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What do advisers charge for pension consolidation?

Question-Marks-Questions-500x320.jpgAdvisers charge an average of close to £3,000 for advice on pension consolidation, research has found.

A survey of just over 100 advisers conducted by consumer champion Which? in May this year found that, on average, financial advisers are charging £2,879 to roll multiple pensions worth up to £150,000 into a single self-invested personal pension.

The highest charge for this service was £6,000.

The average £2,879 cost is around 1.9 per cent of the pot’s value, meaning consolidating has the highest average quotation from advisers.

As part of the survey, Which? sought to find out more about advisers’ charges by asking for information related to five scenarios. The findings were:

Just over three-quarters (79 per cent) of advisers charge an upfront fee calculated as a percentage of the amount to be invested in one scenario, with the average fee sitting at 2.7 per cent.

The average £1,837 cost of turning a pension pot worth £100,000 into retirement income also reflects 1.84 per cent of the fund.

Which? says it found requests for advice about taking a 25 per cent tax-free lump sum and setting up a flexible income drawdown are rising noticeably following changes to pensions charges since 2015.

The variance recorded for this undertaking was the largest, and for a pension worth £150,000 reflects around 1.6 per cent of the total pension. The highest quote from an adviser respondent for this service was £4,500.

The survey also finds 46 per cent of advisers have no fee and charges information on their website for prospective customers to check. A total of 20 per cent of advisers have full details of their charges available, while 34 per cent have an outline of rough costs.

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Nearly one-third (31 per cent) of financial adviser respondents also say they would advise on pots of £50,000 while 20 per cent required more than £100,000.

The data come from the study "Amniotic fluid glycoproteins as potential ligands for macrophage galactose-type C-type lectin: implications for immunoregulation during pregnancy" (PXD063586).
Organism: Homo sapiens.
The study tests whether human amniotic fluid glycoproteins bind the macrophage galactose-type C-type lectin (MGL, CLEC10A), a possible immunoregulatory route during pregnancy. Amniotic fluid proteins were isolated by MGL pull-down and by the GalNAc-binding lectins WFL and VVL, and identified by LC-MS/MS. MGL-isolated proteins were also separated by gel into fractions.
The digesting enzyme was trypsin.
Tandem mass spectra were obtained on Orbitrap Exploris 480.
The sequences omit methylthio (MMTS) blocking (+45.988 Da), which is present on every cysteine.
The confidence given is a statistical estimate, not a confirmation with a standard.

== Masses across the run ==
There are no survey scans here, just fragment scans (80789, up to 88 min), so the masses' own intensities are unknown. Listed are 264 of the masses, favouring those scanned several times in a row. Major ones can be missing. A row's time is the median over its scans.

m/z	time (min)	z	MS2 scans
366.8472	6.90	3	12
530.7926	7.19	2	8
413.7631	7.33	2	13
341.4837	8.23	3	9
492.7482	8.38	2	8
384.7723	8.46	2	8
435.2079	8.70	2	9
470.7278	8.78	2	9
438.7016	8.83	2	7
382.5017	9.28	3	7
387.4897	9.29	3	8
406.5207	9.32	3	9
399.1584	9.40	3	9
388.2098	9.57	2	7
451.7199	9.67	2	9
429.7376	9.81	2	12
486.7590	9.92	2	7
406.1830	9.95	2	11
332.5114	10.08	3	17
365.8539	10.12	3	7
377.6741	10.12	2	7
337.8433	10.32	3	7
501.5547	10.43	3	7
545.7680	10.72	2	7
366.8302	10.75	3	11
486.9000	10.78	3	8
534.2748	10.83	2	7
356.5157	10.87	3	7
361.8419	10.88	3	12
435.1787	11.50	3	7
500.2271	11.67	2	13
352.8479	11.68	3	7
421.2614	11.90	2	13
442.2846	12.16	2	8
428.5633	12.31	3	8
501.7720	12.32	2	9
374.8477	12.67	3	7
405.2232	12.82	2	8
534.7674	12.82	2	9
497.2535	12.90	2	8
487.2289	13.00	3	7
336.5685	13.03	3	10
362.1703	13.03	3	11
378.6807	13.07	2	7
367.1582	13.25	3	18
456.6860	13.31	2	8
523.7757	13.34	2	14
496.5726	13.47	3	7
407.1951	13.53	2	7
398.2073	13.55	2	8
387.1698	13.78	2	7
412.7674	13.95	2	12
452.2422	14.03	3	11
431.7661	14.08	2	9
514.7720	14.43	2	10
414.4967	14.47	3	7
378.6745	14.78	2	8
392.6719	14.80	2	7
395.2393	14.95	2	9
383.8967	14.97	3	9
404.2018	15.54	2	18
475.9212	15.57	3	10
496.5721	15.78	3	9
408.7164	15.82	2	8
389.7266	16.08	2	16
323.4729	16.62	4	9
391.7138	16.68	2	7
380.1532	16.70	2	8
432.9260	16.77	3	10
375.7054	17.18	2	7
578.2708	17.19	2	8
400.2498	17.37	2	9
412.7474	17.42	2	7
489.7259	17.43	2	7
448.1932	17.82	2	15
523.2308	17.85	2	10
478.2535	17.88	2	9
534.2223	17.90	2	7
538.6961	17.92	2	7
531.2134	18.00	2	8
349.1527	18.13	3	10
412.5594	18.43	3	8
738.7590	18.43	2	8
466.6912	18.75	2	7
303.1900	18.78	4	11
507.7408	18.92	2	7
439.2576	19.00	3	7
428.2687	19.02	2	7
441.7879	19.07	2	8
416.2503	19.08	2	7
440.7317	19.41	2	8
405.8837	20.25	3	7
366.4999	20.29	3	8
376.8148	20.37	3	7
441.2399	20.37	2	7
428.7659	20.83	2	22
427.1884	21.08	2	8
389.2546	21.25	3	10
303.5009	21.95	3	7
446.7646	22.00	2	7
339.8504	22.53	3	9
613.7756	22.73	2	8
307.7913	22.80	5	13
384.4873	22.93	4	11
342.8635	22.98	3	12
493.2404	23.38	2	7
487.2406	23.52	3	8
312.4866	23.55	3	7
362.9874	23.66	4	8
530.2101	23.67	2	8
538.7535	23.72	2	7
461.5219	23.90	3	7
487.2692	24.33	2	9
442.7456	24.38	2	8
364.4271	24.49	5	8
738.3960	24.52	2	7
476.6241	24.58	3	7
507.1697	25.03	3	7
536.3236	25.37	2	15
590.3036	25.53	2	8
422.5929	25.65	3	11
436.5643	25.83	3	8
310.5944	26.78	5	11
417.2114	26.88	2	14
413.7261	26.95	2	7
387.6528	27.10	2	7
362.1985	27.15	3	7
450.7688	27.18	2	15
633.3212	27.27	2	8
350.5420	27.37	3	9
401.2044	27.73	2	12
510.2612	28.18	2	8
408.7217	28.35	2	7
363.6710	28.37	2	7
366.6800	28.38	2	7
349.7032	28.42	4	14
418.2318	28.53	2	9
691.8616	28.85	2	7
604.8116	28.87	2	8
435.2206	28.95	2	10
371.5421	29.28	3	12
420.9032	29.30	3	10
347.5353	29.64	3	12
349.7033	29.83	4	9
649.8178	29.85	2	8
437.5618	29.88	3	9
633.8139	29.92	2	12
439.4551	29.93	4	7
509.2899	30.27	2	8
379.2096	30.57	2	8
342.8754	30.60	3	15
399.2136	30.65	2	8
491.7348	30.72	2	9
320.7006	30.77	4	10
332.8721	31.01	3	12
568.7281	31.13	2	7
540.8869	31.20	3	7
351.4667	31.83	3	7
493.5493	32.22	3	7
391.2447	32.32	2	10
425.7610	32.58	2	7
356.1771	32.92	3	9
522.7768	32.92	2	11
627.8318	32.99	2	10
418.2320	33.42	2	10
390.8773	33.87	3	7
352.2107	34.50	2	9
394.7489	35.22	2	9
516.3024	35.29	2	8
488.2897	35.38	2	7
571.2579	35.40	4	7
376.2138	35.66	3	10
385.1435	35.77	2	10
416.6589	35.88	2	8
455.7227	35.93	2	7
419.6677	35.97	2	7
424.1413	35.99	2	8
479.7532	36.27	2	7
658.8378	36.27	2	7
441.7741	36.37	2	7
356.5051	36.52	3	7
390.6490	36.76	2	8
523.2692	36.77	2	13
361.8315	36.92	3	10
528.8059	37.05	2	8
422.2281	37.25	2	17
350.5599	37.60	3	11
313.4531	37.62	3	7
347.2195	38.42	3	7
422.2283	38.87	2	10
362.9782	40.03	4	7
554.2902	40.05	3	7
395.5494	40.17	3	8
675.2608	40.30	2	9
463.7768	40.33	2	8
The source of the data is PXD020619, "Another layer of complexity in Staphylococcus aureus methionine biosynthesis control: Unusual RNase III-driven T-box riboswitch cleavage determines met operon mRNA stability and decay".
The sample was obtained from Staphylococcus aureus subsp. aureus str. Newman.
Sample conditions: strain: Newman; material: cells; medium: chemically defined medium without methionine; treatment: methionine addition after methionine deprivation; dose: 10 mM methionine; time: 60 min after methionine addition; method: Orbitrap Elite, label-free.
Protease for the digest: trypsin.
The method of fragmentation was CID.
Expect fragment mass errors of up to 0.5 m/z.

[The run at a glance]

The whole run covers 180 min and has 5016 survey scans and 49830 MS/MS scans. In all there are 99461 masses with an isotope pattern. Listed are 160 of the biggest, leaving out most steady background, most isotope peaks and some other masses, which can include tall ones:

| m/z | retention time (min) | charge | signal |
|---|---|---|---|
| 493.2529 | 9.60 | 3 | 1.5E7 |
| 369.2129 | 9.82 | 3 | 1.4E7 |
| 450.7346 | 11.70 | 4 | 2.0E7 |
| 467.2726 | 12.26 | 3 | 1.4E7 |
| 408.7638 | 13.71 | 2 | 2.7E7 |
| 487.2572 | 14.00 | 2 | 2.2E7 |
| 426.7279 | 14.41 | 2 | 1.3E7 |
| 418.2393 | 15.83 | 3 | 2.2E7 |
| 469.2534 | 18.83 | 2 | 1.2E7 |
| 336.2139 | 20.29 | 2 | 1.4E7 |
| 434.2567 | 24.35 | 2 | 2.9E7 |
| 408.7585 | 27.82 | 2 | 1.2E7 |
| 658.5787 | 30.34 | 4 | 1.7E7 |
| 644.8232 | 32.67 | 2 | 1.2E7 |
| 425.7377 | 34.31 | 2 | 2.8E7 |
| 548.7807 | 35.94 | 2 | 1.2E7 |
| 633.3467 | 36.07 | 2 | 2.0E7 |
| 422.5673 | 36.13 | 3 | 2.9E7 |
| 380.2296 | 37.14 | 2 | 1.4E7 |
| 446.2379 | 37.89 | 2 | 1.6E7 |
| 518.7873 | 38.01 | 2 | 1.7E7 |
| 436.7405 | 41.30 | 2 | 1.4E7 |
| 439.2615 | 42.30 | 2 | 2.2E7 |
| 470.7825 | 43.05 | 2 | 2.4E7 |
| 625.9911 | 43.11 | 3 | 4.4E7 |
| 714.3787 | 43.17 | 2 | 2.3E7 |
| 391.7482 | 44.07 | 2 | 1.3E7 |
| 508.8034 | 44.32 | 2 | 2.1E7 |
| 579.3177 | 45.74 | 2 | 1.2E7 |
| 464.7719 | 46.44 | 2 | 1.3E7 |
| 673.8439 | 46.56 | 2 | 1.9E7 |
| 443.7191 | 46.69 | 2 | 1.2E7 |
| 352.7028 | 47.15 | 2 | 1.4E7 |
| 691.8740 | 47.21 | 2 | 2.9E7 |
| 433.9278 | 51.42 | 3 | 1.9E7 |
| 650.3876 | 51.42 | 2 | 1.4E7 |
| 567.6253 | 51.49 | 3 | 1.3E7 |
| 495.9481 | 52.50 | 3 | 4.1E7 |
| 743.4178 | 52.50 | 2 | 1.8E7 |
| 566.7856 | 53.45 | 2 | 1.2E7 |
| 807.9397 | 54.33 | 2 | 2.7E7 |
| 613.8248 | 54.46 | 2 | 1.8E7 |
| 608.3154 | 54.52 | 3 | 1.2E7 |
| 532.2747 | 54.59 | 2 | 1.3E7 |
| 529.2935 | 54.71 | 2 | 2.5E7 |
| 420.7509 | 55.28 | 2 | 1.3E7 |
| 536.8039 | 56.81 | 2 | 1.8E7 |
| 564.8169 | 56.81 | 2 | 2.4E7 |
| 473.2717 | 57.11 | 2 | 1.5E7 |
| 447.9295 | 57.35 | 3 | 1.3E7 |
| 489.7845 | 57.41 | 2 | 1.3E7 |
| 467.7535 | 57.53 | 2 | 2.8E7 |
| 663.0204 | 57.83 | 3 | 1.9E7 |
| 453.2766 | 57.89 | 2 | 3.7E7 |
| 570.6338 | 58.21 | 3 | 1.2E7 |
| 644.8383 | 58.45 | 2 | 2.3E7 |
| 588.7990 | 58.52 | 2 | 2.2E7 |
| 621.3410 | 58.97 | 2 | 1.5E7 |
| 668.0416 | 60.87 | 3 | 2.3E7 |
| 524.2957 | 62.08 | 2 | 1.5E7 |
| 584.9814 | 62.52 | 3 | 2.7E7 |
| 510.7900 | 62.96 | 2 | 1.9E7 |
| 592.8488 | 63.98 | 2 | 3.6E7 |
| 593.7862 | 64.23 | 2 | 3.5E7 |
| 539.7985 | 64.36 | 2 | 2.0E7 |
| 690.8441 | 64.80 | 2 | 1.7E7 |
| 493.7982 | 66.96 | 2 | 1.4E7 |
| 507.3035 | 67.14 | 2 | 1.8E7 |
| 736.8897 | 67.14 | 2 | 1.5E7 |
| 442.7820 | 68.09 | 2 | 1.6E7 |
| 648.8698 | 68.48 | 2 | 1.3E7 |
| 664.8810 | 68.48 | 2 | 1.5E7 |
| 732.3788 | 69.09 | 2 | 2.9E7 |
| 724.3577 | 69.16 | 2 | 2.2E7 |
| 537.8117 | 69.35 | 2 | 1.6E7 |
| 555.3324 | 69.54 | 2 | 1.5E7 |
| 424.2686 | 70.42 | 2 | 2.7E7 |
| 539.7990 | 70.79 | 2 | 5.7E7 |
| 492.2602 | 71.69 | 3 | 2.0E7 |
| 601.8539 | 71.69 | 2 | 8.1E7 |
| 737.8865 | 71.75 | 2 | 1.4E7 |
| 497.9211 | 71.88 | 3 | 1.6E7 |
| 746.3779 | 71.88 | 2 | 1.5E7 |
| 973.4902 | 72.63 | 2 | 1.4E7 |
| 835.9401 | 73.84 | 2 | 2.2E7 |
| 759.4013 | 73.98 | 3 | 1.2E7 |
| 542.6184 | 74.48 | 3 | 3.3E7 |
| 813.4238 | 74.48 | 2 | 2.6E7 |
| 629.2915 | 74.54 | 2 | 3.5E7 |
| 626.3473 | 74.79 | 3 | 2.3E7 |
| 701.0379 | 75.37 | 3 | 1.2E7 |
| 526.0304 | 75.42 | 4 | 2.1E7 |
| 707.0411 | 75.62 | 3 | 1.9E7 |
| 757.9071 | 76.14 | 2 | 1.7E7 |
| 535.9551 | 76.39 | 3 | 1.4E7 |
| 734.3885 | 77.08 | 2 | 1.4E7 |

An NS&I survey earlier this year, however, says up to 70 per cent of advisers will take pots under £50,000.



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There are 8 comments at the moment, we would love to hear your opinion too.

  1. What,Which?, Why? Have you ever thought about the different ‘quality’ of advice you may receive for your money? Of course some may price a £60,000 inheritance so that they do NOT get the work. Interestingly, as with all of these type of ‘research’ articles there are no actual numbers of contributors. Funny that, because I have never ever been asked to contribute. WOI!

  2. £4,500 for a client to access the PCLS. Am I reading this correctly? Good God, that’s a tad OTT.

  3. Do ‘Which’ do a similar article regarding costs for a solicitor/accountant ?

    No doubt each firm will charge differently depending on their business model
    £4500 for accessing PCLS , could be a fair price if the fund was £500,000 , who am i to criticise

  4. How in god’s name can anybody at the lowest end quoted make any money on those type of transactions? Unless they are made up figures.

  5. Totally meaningless figures, you cannot arrive at a fair price due to all of the variables involved, different firms in different locations with different cost bases and profit objectives.

    The one common denominator is the cost of regulation and compliance, maybe Which? should be running a campaign for lower regulatory costs if they want to help consumers.

  6. Is this the same publication with a morgage advice arm that charges clients an upfront fee and a fee on completion and also recieving a procuration fee from the lender?

  7. Marty Y – it isn’t OTT at all. When you “access your PCLS” the adviser isn’t just processing a transaction. They are advising you on whether accessing your PCLS is the best way of financing your cash requirement and can only do this by considering the long-term effects of cashing in a quarter of your pension fund, and the other options available to you.

    Geoff has a good point. We could provide a cheaper service if the cost of regulation was lower and if we had better protection from FOS and claims handlers in cases where the client has declined full advice.

  8. Sorry, but those lowest quote numbers are not possible to do profitably for anyone, I don’t care how efficient or automated their process is, which means they must be charging something on and ongoing basis to cover their initial costs.

    But as usual with the likes of Which context is not given. A Pension consolidation could be 2 existing schemes, it could be 20 for all we know, that person may have major other issues that impact on the advice and that need to be considered so it’s a bit like saying.

    The average cost of a car is £30,000, meanwhile the cheapest was £1,000 and the most expensive £1,000,000. meaningless..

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